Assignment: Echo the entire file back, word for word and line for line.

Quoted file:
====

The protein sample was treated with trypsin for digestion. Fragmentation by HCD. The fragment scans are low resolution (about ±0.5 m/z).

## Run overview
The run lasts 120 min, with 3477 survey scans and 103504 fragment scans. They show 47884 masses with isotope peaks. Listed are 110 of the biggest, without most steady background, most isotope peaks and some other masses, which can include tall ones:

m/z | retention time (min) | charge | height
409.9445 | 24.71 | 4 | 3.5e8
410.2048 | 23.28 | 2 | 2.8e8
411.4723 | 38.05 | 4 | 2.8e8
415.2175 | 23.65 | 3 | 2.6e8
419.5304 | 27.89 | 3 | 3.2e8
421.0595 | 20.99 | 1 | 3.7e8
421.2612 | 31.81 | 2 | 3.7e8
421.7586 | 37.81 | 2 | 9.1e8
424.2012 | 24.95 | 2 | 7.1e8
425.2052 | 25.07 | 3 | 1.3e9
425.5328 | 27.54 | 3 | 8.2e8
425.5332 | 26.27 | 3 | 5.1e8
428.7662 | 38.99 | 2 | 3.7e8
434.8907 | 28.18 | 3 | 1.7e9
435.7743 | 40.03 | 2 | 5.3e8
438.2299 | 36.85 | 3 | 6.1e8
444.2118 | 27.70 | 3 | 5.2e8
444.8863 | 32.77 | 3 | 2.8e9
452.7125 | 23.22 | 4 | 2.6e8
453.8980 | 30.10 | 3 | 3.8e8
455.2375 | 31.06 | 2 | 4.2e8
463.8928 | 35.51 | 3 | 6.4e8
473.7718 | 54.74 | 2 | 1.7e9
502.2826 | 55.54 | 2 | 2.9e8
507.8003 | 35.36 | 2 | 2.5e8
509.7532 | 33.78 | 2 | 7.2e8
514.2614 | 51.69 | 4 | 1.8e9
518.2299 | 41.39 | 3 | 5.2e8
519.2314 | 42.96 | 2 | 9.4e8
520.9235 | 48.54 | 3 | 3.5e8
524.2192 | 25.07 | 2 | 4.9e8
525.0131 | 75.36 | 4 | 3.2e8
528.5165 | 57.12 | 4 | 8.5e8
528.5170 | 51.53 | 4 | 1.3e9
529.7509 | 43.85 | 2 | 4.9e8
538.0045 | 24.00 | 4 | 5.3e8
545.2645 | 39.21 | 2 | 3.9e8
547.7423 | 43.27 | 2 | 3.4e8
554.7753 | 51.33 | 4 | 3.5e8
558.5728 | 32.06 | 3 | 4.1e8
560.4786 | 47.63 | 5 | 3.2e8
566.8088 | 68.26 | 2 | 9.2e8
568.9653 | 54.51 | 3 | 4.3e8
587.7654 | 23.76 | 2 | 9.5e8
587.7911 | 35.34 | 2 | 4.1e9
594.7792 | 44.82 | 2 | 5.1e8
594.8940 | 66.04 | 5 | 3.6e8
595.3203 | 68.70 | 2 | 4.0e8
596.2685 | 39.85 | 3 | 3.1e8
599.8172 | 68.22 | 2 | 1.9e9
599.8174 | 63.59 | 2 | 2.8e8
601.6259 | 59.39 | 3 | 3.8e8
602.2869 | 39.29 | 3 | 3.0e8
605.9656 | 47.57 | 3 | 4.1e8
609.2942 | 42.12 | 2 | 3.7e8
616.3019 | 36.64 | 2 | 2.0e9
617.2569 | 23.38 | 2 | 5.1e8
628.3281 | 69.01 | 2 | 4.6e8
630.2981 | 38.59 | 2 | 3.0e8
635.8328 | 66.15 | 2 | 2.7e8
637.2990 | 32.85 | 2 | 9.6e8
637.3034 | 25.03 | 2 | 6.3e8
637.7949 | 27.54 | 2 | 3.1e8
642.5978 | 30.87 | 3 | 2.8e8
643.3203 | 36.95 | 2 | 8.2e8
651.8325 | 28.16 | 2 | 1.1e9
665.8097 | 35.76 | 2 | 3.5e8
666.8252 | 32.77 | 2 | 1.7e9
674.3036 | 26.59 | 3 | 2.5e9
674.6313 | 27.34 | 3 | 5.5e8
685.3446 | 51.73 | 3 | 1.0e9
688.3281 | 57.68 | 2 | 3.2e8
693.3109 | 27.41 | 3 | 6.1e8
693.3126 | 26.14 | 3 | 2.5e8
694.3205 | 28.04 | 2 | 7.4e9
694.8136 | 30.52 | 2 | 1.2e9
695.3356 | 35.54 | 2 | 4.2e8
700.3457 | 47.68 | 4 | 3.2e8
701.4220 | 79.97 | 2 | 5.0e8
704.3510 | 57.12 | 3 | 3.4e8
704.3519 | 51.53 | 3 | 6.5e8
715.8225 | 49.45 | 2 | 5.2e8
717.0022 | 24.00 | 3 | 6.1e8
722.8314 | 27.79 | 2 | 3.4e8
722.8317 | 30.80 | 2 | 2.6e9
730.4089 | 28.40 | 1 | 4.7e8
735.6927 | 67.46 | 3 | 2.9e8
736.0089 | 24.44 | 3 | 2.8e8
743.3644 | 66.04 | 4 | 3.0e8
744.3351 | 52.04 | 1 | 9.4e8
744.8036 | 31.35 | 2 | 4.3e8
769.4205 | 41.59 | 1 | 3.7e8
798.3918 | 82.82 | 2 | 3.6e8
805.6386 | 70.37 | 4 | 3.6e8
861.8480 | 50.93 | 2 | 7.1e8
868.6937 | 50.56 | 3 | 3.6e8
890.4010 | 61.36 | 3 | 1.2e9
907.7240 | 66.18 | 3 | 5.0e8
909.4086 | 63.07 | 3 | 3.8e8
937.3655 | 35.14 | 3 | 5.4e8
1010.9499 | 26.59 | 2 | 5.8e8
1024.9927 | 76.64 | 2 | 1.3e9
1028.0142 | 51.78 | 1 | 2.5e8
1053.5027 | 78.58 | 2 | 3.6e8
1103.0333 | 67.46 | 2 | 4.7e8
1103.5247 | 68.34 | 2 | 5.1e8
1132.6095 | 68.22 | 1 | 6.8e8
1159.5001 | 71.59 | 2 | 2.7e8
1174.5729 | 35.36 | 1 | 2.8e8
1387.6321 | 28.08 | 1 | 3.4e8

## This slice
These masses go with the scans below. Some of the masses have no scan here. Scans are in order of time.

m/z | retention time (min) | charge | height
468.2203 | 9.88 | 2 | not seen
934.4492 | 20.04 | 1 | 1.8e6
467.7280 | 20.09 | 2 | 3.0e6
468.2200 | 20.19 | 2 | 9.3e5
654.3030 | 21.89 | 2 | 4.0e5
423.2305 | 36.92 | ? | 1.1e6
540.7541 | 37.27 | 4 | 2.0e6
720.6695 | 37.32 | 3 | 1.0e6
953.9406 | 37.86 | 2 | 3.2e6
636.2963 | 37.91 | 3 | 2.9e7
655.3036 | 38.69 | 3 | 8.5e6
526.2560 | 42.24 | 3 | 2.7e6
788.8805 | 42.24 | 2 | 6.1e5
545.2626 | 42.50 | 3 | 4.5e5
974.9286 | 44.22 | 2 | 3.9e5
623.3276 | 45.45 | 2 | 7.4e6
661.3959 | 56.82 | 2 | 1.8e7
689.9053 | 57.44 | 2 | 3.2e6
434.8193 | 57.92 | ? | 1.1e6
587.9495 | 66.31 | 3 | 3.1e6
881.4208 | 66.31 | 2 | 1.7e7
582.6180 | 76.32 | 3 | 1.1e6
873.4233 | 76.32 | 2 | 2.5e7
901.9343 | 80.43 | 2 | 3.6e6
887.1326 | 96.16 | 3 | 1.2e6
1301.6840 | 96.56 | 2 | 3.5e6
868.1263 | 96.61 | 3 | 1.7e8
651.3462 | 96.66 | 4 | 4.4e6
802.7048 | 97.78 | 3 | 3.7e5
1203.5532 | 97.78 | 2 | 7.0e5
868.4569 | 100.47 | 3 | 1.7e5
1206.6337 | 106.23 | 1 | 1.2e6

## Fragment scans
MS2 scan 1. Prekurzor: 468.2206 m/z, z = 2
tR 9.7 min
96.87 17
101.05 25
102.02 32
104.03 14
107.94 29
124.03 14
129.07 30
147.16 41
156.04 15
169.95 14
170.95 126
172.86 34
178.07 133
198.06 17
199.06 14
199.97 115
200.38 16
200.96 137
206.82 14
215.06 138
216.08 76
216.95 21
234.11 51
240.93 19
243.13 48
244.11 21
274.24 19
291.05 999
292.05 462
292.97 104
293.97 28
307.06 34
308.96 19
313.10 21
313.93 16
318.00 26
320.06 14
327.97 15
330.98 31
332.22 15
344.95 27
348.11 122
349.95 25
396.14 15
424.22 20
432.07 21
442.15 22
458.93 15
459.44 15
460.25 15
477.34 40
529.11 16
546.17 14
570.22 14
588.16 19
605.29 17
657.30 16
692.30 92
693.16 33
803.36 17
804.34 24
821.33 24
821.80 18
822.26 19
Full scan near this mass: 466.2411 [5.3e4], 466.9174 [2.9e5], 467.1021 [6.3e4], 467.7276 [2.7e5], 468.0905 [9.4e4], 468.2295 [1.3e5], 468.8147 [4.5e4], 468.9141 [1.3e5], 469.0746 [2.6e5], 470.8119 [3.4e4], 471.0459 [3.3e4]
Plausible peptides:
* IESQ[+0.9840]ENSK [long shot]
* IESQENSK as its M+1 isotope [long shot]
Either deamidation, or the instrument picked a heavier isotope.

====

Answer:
The protein sample was treated with trypsin for digestion. Fragmentation by HCD. The fragment scans are low resolution (about ±0.5 m/z).

## Run overview
The run lasts 120 min, with 3477 survey scans and 103504 fragment scans. They show 47884 masses with isotope peaks. Listed are 110 of the biggest, without most steady background, most isotope peaks and some other masses, which can include tall ones:

m/z | retention time (min) | charge | height
409.9445 | 24.71 | 4 | 3.5e8
410.2048 | 23.28 | 2 | 2.8e8
411.4723 | 38.05 | 4 | 2.8e8
415.2175 | 23.65 | 3 | 2.6e8
419.5304 | 27.89 | 3 | 3.2e8
421.0595 | 20.99 | 1 | 3.7e8
421.2612 | 31.81 | 2 | 3.7e8
421.7586 | 37.81 | 2 | 9.1e8
424.2012 | 24.95 | 2 | 7.1e8
425.2052 | 25.07 | 3 | 1.3e9
425.5328 | 27.54 | 3 | 8.2e8
425.5332 | 26.27 | 3 | 5.1e8
428.7662 | 38.99 | 2 | 3.7e8
434.8907 | 28.18 | 3 | 1.7e9
435.7743 | 40.03 | 2 | 5.3e8
438.2299 | 36.85 | 3 | 6.1e8
444.2118 | 27.70 | 3 | 5.2e8
444.8863 | 32.77 | 3 | 2.8e9
452.7125 | 23.22 | 4 | 2.6e8
453.8980 | 30.10 | 3 | 3.8e8
455.2375 | 31.06 | 2 | 4.2e8
463.8928 | 35.51 | 3 | 6.4e8
473.7718 | 54.74 | 2 | 1.7e9
502.2826 | 55.54 | 2 | 2.9e8
507.8003 | 35.36 | 2 | 2.5e8
509.7532 | 33.78 | 2 | 7.2e8
514.2614 | 51.69 | 4 | 1.8e9
518.2299 | 41.39 | 3 | 5.2e8
519.2314 | 42.96 | 2 | 9.4e8
520.9235 | 48.54 | 3 | 3.5e8
524.2192 | 25.07 | 2 | 4.9e8
525.0131 | 75.36 | 4 | 3.2e8
528.5165 | 57.12 | 4 | 8.5e8
528.5170 | 51.53 | 4 | 1.3e9
529.7509 | 43.85 | 2 | 4.9e8
538.0045 | 24.00 | 4 | 5.3e8
545.2645 | 39.21 | 2 | 3.9e8
547.7423 | 43.27 | 2 | 3.4e8
554.7753 | 51.33 | 4 | 3.5e8
558.5728 | 32.06 | 3 | 4.1e8
560.4786 | 47.63 | 5 | 3.2e8
566.8088 | 68.26 | 2 | 9.2e8
568.9653 | 54.51 | 3 | 4.3e8
587.7654 | 23.76 | 2 | 9.5e8
587.7911 | 35.34 | 2 | 4.1e9
594.7792 | 44.82 | 2 | 5.1e8
594.8940 | 66.04 | 5 | 3.6e8
595.3203 | 68.70 | 2 | 4.0e8
596.2685 | 39.85 | 3 | 3.1e8
599.8172 | 68.22 | 2 | 1.9e9
599.8174 | 63.59 | 2 | 2.8e8
601.6259 | 59.39 | 3 | 3.8e8
602.2869 | 39.29 | 3 | 3.0e8
605.9656 | 47.57 | 3 | 4.1e8
609.2942 | 42.12 | 2 | 3.7e8
616.3019 | 36.64 | 2 | 2.0e9
617.2569 | 23.38 | 2 | 5.1e8
628.3281 | 69.01 | 2 | 4.6e8
630.2981 | 38.59 | 2 | 3.0e8
635.8328 | 66.15 | 2 | 2.7e8
637.2990 | 32.85 | 2 | 9.6e8
637.3034 | 25.03 | 2 | 6.3e8
637.7949 | 27.54 | 2 | 3.1e8
642.5978 | 30.87 | 3 | 2.8e8
643.3203 | 36.95 | 2 | 8.2e8
651.8325 | 28.16 | 2 | 1.1e9
665.8097 | 35.76 | 2 | 3.5e8
666.8252 | 32.77 | 2 | 1.7e9
674.3036 | 26.59 | 3 | 2.5e9
674.6313 | 27.34 | 3 | 5.5e8
685.3446 | 51.73 | 3 | 1.0e9
688.3281 | 57.68 | 2 | 3.2e8
693.3109 | 27.41 | 3 | 6.1e8
693.3126 | 26.14 | 3 | 2.5e8
694.3205 | 28.04 | 2 | 7.4e9
694.8136 | 30.52 | 2 | 1.2e9
695.3356 | 35.54 | 2 | 4.2e8
700.3457 | 47.68 | 4 | 3.2e8
701.4220 | 79.97 | 2 | 5.0e8
704.3510 | 57.12 | 3 | 3.4e8
704.3519 | 51.53 | 3 | 6.5e8
715.8225 | 49.45 | 2 | 5.2e8
717.0022 | 24.00 | 3 | 6.1e8
722.8314 | 27.79 | 2 | 3.4e8
722.8317 | 30.80 | 2 | 2.6e9
730.4089 | 28.40 | 1 | 4.7e8
735.6927 | 67.46 | 3 | 2.9e8
736.0089 | 24.44 | 3 | 2.8e8
743.3644 | 66.04 | 4 | 3.0e8
744.3351 | 52.04 | 1 | 9.4e8
744.8036 | 31.35 | 2 | 4.3e8
769.4205 | 41.59 | 1 | 3.7e8
798.3918 | 82.82 | 2 | 3.6e8
805.6386 | 70.37 | 4 | 3.6e8
861.8480 | 50.93 | 2 | 7.1e8
868.6937 | 50.56 | 3 | 3.6e8
890.4010 | 61.36 | 3 | 1.2e9
907.7240 | 66.18 | 3 | 5.0e8
909.4086 | 63.07 | 3 | 3.8e8
937.3655 | 35.14 | 3 | 5.4e8
1010.9499 | 26.59 | 2 | 5.8e8
1024.9927 | 76.64 | 2 | 1.3e9
1028.0142 | 51.78 | 1 | 2.5e8
1053.5027 | 78.58 | 2 | 3.6e8
1103.0333 | 67.46 | 2 | 4.7e8
1103.5247 | 68.34 | 2 | 5.1e8
1132.6095 | 68.22 | 1 | 6.8e8
1159.5001 | 71.59 | 2 | 2.7e8
1174.5729 | 35.36 | 1 | 2.8e8
1387.6321 | 28.08 | 1 | 3.4e8

## This slice
These masses go with the scans below. Some of the masses have no scan here. Scans are in order of time.

m/z | retention time (min) | charge | height
468.2203 | 9.88 | 2 | not seen
934.4492 | 20.04 | 1 | 1.8e6
467.7280 | 20.09 | 2 | 3.0e6
468.2200 | 20.19 | 2 | 9.3e5
654.3030 | 21.89 | 2 | 4.0e5
423.2305 | 36.92 | ? | 1.1e6
540.7541 | 37.27 | 4 | 2.0e6
720.6695 | 37.32 | 3 | 1.0e6
953.9406 | 37.86 | 2 | 3.2e6
636.2963 | 37.91 | 3 | 2.9e7
655.3036 | 38.69 | 3 | 8.5e6
526.2560 | 42.24 | 3 | 2.7e6
788.8805 | 42.24 | 2 | 6.1e5
545.2626 | 42.50 | 3 | 4.5e5
974.9286 | 44.22 | 2 | 3.9e5
623.3276 | 45.45 | 2 | 7.4e6
661.3959 | 56.82 | 2 | 1.8e7
689.9053 | 57.44 | 2 | 3.2e6
434.8193 | 57.92 | ? | 1.1e6
587.9495 | 66.31 | 3 | 3.1e6
881.4208 | 66.31 | 2 | 1.7e7
582.6180 | 76.32 | 3 | 1.1e6
873.4233 | 76.32 | 2 | 2.5e7
901.9343 | 80.43 | 2 | 3.6e6
887.1326 | 96.16 | 3 | 1.2e6
1301.6840 | 96.56 | 2 | 3.5e6
868.1263 | 96.61 | 3 | 1.7e8
651.3462 | 96.66 | 4 | 4.4e6
802.7048 | 97.78 | 3 | 3.7e5
1203.5532 | 97.78 | 2 | 7.0e5
868.4569 | 100.47 | 3 | 1.7e5
1206.6337 | 106.23 | 1 | 1.2e6

## Fragment scans
MS2 scan 1. Prekurzor: 468.2206 m/z, z = 2
tR 9.7 min
96.87 17
101.05 25
102.02 32
104.03 14
107.94 29
124.03 14
129.07 30
147.16 41
156.04 15
169.95 14
170.95 126
172.86 34
178.07 133
198.06 17
199.06 14
199.97 115
200.38 16
200.96 137
206.82 14
215.06 138
216.08 76
216.95 21
234.11 51
240.93 19
243.13 48
244.11 21
274.24 19
291.05 999
292.05 462
292.97 104
293.97 28
307.06 34
308.96 19
313.10 21
313.93 16
318.00 26
320.06 14
327.97 15
330.98 31
332.22 15
344.95 27
348.11 122
349.95 25
396.14 15
424.22 20
432.07 21
442.15 22
458.93 15
459.44 15
460.25 15
477.34 40
529.11 16
546.17 14
570.22 14
588.16 19
605.29 17
657.30 16
692.30 92
693.16 33
803.36 17
804.34 24
821.33 24
821.80 18
822.26 19
Full scan near this mass: 466.2411 [5.3e4], 466.9174 [2.9e5], 467.1021 [6.3e4], 467.7276 [2.7e5], 468.0905 [9.4e4], 468.2295 [1.3e5], 468.8147 [4.5e4], 468.9141 [1.3e5], 469.0746 [2.6e5], 470.8119 [3.4e4], 471.0459 [3.3e4]
Plausible peptides:
* IESQ[+0.9840]ENSK [long shot]
* IESQENSK as its M+1 isotope [long shot]
Either deamidation, or the instrument picked a heavier isotope.